Xbox One vs. PlayStation 4: Charting the video game console evolution
Click through the gallery for a few of the milestones in the evolution of video games. (William Lu / For Hero Complex)Link
1972: Ralph Baer’s Brown Box was licensed to Magnavox and released to the North American public as the Magnavox Odyssey, which came with poker chips, dice and score sheets. Its 1978 successor, the Odyssey² (shown here), did even more to fuse board games and video games, releasing a series of fantasy, conquest and strategy games that each came with a board. (William Lu / For Hero Complex)Link
1975: In the early 1970s, Atari co-founders Allan Alcorn and Nolan Bushnell created the arcade game “Pong” based on the Odyssey’s electronic pingpong game (resulting in a suit and licensing fees). Atari’s 1975 “Pong” home console became the first commercially successful video game and spawned several sequels, including 1976′s “Super Pong” (shown here). But it was 1977′s Atari 2600 that popularized home consoles and kicked off the industry. (William Lu / For Hero Complex)Link
1985: A glut of poorly received games and an increase in home computer use led to a crash in the video game console industry in the early 1980s, but the Nintendo Entertainment System revitalized the market. Among the system’s launch games were “Duck Hunt,” “Donkey Kong Jr Math” and “Super Mario Bros.” Mario, the game’s mushroom-jumping plumber, became the first game mascot and an iconic figure in pop culture. (William Lu / For Hero Complex)Link
1989: Though Sega entered the market with its 1986 Sega Master System, it was the Sega Genesis that cemented the company’s place as a serious rival for Nintendo. The company adopted the edgy Sonic the Hedgehog as its mascot, sold more mature games and marketed the Genesis as the more powerful, “cool console” with the slogan, “Genesis does what Nintendon’t.” (William Lu / For Hero Complex)Link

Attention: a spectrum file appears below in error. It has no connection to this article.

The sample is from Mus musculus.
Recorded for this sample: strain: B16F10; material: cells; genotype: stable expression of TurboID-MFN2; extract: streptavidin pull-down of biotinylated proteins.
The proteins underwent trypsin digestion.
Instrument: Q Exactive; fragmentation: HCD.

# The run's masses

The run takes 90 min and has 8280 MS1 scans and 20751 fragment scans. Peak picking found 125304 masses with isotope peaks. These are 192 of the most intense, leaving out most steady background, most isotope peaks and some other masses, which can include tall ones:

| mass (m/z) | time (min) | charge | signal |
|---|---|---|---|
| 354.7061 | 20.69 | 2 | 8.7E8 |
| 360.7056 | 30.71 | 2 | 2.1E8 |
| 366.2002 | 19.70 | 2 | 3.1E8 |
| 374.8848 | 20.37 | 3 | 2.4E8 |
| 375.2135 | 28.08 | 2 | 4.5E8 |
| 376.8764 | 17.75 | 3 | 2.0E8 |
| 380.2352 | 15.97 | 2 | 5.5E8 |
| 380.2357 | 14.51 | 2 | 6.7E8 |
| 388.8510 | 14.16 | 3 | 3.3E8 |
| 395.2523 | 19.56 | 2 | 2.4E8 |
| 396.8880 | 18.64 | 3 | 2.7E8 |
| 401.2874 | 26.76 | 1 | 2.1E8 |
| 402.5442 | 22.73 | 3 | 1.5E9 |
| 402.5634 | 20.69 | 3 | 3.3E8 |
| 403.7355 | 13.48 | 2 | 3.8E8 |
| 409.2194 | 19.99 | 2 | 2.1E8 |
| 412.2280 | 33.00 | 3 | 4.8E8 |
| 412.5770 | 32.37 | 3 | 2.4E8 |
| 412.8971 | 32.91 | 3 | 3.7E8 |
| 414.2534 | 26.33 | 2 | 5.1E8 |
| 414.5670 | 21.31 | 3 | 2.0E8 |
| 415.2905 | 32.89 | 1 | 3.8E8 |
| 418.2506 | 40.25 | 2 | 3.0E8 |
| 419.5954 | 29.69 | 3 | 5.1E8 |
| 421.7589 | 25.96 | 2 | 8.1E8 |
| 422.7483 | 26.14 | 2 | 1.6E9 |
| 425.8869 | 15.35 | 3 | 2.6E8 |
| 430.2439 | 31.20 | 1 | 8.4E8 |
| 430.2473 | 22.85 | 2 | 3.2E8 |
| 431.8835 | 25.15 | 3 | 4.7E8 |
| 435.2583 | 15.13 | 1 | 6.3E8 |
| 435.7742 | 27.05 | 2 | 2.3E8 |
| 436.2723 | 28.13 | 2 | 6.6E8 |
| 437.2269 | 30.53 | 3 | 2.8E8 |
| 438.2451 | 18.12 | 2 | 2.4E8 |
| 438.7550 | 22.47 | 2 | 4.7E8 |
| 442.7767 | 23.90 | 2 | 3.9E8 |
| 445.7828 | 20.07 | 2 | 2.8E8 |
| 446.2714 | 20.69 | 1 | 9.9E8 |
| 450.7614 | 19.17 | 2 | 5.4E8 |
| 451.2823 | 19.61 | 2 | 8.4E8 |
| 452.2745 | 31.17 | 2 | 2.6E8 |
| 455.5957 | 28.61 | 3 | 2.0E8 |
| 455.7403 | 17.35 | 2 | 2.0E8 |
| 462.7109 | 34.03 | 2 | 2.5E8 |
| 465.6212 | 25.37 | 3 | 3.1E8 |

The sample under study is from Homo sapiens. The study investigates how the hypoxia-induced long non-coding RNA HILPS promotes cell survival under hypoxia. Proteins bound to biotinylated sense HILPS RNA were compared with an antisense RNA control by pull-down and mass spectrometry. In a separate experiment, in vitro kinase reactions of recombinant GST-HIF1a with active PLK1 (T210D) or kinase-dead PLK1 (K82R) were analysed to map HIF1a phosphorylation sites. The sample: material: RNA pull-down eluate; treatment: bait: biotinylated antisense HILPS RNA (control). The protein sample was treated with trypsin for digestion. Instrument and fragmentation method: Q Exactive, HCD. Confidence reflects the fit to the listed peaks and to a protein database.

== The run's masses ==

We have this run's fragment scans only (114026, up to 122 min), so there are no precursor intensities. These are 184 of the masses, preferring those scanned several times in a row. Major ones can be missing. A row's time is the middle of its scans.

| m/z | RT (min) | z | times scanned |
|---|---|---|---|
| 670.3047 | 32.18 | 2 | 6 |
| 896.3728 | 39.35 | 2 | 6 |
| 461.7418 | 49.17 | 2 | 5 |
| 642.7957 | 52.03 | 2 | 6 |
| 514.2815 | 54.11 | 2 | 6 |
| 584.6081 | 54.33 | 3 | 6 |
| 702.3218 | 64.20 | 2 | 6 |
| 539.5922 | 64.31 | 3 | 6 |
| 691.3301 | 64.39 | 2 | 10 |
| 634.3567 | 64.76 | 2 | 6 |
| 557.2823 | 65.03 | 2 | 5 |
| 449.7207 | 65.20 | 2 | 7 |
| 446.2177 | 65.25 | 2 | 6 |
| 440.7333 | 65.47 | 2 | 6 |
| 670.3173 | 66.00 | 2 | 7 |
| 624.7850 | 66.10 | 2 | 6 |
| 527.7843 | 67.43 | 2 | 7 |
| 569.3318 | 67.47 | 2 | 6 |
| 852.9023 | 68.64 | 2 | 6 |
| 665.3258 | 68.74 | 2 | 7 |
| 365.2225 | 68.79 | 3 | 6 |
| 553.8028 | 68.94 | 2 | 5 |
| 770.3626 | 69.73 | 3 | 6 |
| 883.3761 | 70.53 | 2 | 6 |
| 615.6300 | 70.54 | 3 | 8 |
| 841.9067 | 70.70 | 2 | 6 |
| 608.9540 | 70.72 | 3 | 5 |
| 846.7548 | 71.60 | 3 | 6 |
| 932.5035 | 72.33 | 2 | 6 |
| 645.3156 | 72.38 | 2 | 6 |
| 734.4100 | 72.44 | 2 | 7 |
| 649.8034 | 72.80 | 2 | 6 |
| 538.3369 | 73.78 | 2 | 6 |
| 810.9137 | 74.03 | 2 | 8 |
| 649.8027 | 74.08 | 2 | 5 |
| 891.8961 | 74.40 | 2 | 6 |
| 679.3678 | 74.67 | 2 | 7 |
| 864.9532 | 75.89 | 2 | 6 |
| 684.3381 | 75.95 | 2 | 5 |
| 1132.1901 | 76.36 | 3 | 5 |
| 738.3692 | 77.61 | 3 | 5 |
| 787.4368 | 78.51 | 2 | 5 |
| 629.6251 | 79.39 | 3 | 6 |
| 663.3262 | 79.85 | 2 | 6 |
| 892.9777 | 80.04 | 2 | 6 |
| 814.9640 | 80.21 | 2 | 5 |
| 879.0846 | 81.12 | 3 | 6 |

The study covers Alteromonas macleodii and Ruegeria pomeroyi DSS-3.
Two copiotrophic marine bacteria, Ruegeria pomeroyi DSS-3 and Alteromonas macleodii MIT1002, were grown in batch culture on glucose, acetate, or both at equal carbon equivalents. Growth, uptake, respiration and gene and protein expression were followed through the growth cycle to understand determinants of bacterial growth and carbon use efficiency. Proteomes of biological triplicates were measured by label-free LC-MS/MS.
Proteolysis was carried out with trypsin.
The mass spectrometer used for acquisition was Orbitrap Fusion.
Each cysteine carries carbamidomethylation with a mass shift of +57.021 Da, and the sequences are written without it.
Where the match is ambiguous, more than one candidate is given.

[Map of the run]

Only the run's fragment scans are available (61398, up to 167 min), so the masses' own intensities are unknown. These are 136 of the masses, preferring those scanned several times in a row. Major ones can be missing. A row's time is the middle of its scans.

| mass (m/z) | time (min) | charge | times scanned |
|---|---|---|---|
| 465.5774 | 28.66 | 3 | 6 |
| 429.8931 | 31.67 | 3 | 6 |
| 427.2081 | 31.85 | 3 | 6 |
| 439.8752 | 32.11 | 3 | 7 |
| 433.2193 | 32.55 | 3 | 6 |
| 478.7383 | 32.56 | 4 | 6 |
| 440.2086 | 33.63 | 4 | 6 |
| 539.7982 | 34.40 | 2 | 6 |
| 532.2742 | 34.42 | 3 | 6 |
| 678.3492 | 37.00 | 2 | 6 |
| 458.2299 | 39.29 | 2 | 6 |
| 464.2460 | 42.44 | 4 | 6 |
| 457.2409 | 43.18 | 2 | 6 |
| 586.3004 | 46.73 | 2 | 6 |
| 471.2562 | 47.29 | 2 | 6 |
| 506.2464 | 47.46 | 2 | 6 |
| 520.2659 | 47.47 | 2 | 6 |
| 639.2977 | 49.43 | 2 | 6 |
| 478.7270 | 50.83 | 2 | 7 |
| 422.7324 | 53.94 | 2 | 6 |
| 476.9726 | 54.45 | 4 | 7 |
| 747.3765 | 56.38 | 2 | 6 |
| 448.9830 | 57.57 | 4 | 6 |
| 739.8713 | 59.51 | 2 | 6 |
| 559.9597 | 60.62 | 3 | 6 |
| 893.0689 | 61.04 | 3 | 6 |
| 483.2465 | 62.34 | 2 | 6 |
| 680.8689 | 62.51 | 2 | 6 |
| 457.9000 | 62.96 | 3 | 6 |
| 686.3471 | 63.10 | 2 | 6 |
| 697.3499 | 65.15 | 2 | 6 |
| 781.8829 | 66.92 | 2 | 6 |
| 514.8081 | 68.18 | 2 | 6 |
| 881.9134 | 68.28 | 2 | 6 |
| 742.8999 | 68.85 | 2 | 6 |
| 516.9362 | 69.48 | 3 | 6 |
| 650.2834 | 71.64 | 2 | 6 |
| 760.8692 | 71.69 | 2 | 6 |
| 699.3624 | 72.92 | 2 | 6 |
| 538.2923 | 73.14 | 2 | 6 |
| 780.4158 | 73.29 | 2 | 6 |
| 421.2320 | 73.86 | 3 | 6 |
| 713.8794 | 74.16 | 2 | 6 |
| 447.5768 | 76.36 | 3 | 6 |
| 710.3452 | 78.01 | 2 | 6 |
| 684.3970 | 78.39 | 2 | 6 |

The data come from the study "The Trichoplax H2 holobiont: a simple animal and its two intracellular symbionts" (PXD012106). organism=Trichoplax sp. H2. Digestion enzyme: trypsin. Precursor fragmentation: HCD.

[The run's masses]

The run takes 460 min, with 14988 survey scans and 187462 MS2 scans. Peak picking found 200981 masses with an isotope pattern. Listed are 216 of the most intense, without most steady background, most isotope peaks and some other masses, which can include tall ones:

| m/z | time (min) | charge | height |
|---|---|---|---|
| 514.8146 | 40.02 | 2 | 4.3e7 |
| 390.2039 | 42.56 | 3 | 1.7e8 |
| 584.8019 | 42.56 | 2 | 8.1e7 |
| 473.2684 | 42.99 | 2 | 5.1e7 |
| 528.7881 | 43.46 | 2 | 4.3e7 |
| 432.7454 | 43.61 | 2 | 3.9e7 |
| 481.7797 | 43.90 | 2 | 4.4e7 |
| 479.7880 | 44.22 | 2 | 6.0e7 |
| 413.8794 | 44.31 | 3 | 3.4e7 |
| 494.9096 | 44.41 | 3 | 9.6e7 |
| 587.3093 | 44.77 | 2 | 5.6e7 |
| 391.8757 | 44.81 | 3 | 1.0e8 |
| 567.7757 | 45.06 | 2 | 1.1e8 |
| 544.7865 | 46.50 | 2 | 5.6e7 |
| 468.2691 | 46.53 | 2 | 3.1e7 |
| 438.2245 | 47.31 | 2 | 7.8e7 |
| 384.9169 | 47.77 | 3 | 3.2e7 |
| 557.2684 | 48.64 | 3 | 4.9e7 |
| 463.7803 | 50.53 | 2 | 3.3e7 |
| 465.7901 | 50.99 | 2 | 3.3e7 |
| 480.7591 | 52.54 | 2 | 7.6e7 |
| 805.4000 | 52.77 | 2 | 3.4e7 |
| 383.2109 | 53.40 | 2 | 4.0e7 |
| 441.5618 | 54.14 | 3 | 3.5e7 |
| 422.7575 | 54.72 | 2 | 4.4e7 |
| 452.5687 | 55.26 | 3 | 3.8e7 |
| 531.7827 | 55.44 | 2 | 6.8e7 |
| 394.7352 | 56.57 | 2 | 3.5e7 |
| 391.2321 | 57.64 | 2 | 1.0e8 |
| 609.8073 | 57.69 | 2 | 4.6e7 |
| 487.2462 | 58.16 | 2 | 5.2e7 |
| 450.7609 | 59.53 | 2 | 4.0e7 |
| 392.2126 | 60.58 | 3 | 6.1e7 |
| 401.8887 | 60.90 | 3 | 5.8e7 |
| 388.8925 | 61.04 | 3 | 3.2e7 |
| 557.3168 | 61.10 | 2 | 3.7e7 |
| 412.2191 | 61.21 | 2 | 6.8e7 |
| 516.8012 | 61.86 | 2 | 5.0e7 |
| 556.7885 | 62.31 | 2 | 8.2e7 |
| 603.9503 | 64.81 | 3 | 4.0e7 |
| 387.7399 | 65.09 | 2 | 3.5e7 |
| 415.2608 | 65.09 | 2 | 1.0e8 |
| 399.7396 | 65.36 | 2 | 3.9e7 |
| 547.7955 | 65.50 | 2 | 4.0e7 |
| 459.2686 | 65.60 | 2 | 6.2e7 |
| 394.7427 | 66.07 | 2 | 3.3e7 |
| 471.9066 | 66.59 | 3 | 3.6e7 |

1991: Nintendo fought back with the Super Nintendo Entertainment System, which featured extremely successful games including “Street Fighter II” and “Donkey Kong Country.” The company also released sequels that helped create franchises of popular titles like “Metroid” and “Final Fantasy.” The SNES is still beloved by game enthusiasts. (William Lu / For Hero Complex)Link
1995: After a failed attempt at creating a disc-based console with Nintendo, Sony Computer Entertainment got into the game with the PlayStation, emphasizing 3-D graphics and more grown-up storytelling with games like “Metal Gear Solid” and “Medal of Honor.” The console’s game CDs were cheaper to produce than cartridges, and Sony courted third-party developers. The PlayStation was the first console to ship 100 million units. (William Lu / For Hero Complex)Link
1996: The Nintendo 64 was the company’s last home console to use game cartridges, and many game developers jumped ship, preferring discs for their memory capacity. Though it sold less than the PlayStation , the N64 was home to some extremely popular games, including “Super Mario 64,” which helped pioneer the 3-D platformer; the smash hit “GoldenEye 007”; and “The Legend of Zelda: Ocarina of Time,” which is considered one of the best video games ever made. (William Lu / For Hero Complex)Link
1999: Although the Dreamcast was Sega’s last console and a commercial failure, it left a major mark on the industry. The Dreamcast was the first console with a built-in modem for online play — technology used in “Phantasy Star Online,” the first console massively multiplayer online role-playing game. The Dreamcast lost to the PlayStation 2, which could play DVDs. The console was discontinued in 2001, and Sega refashioned itself as a third-party game company. (William Lu / For Hero Complex)Link
2000: Sony's PlayStation 2 is the bestselling home console of all time, with more than 155 million units sold. The PS2 was the first console to play DVDs and was home to several major game franchises, including “Kingdom Hearts,” “Guitar Hero” and “Grand Theft Auto.” That it was on the market for more than a decade (discontinued in January 2013) speaks to its technological achievement and popularity. (William Lu / For Hero Complex)Link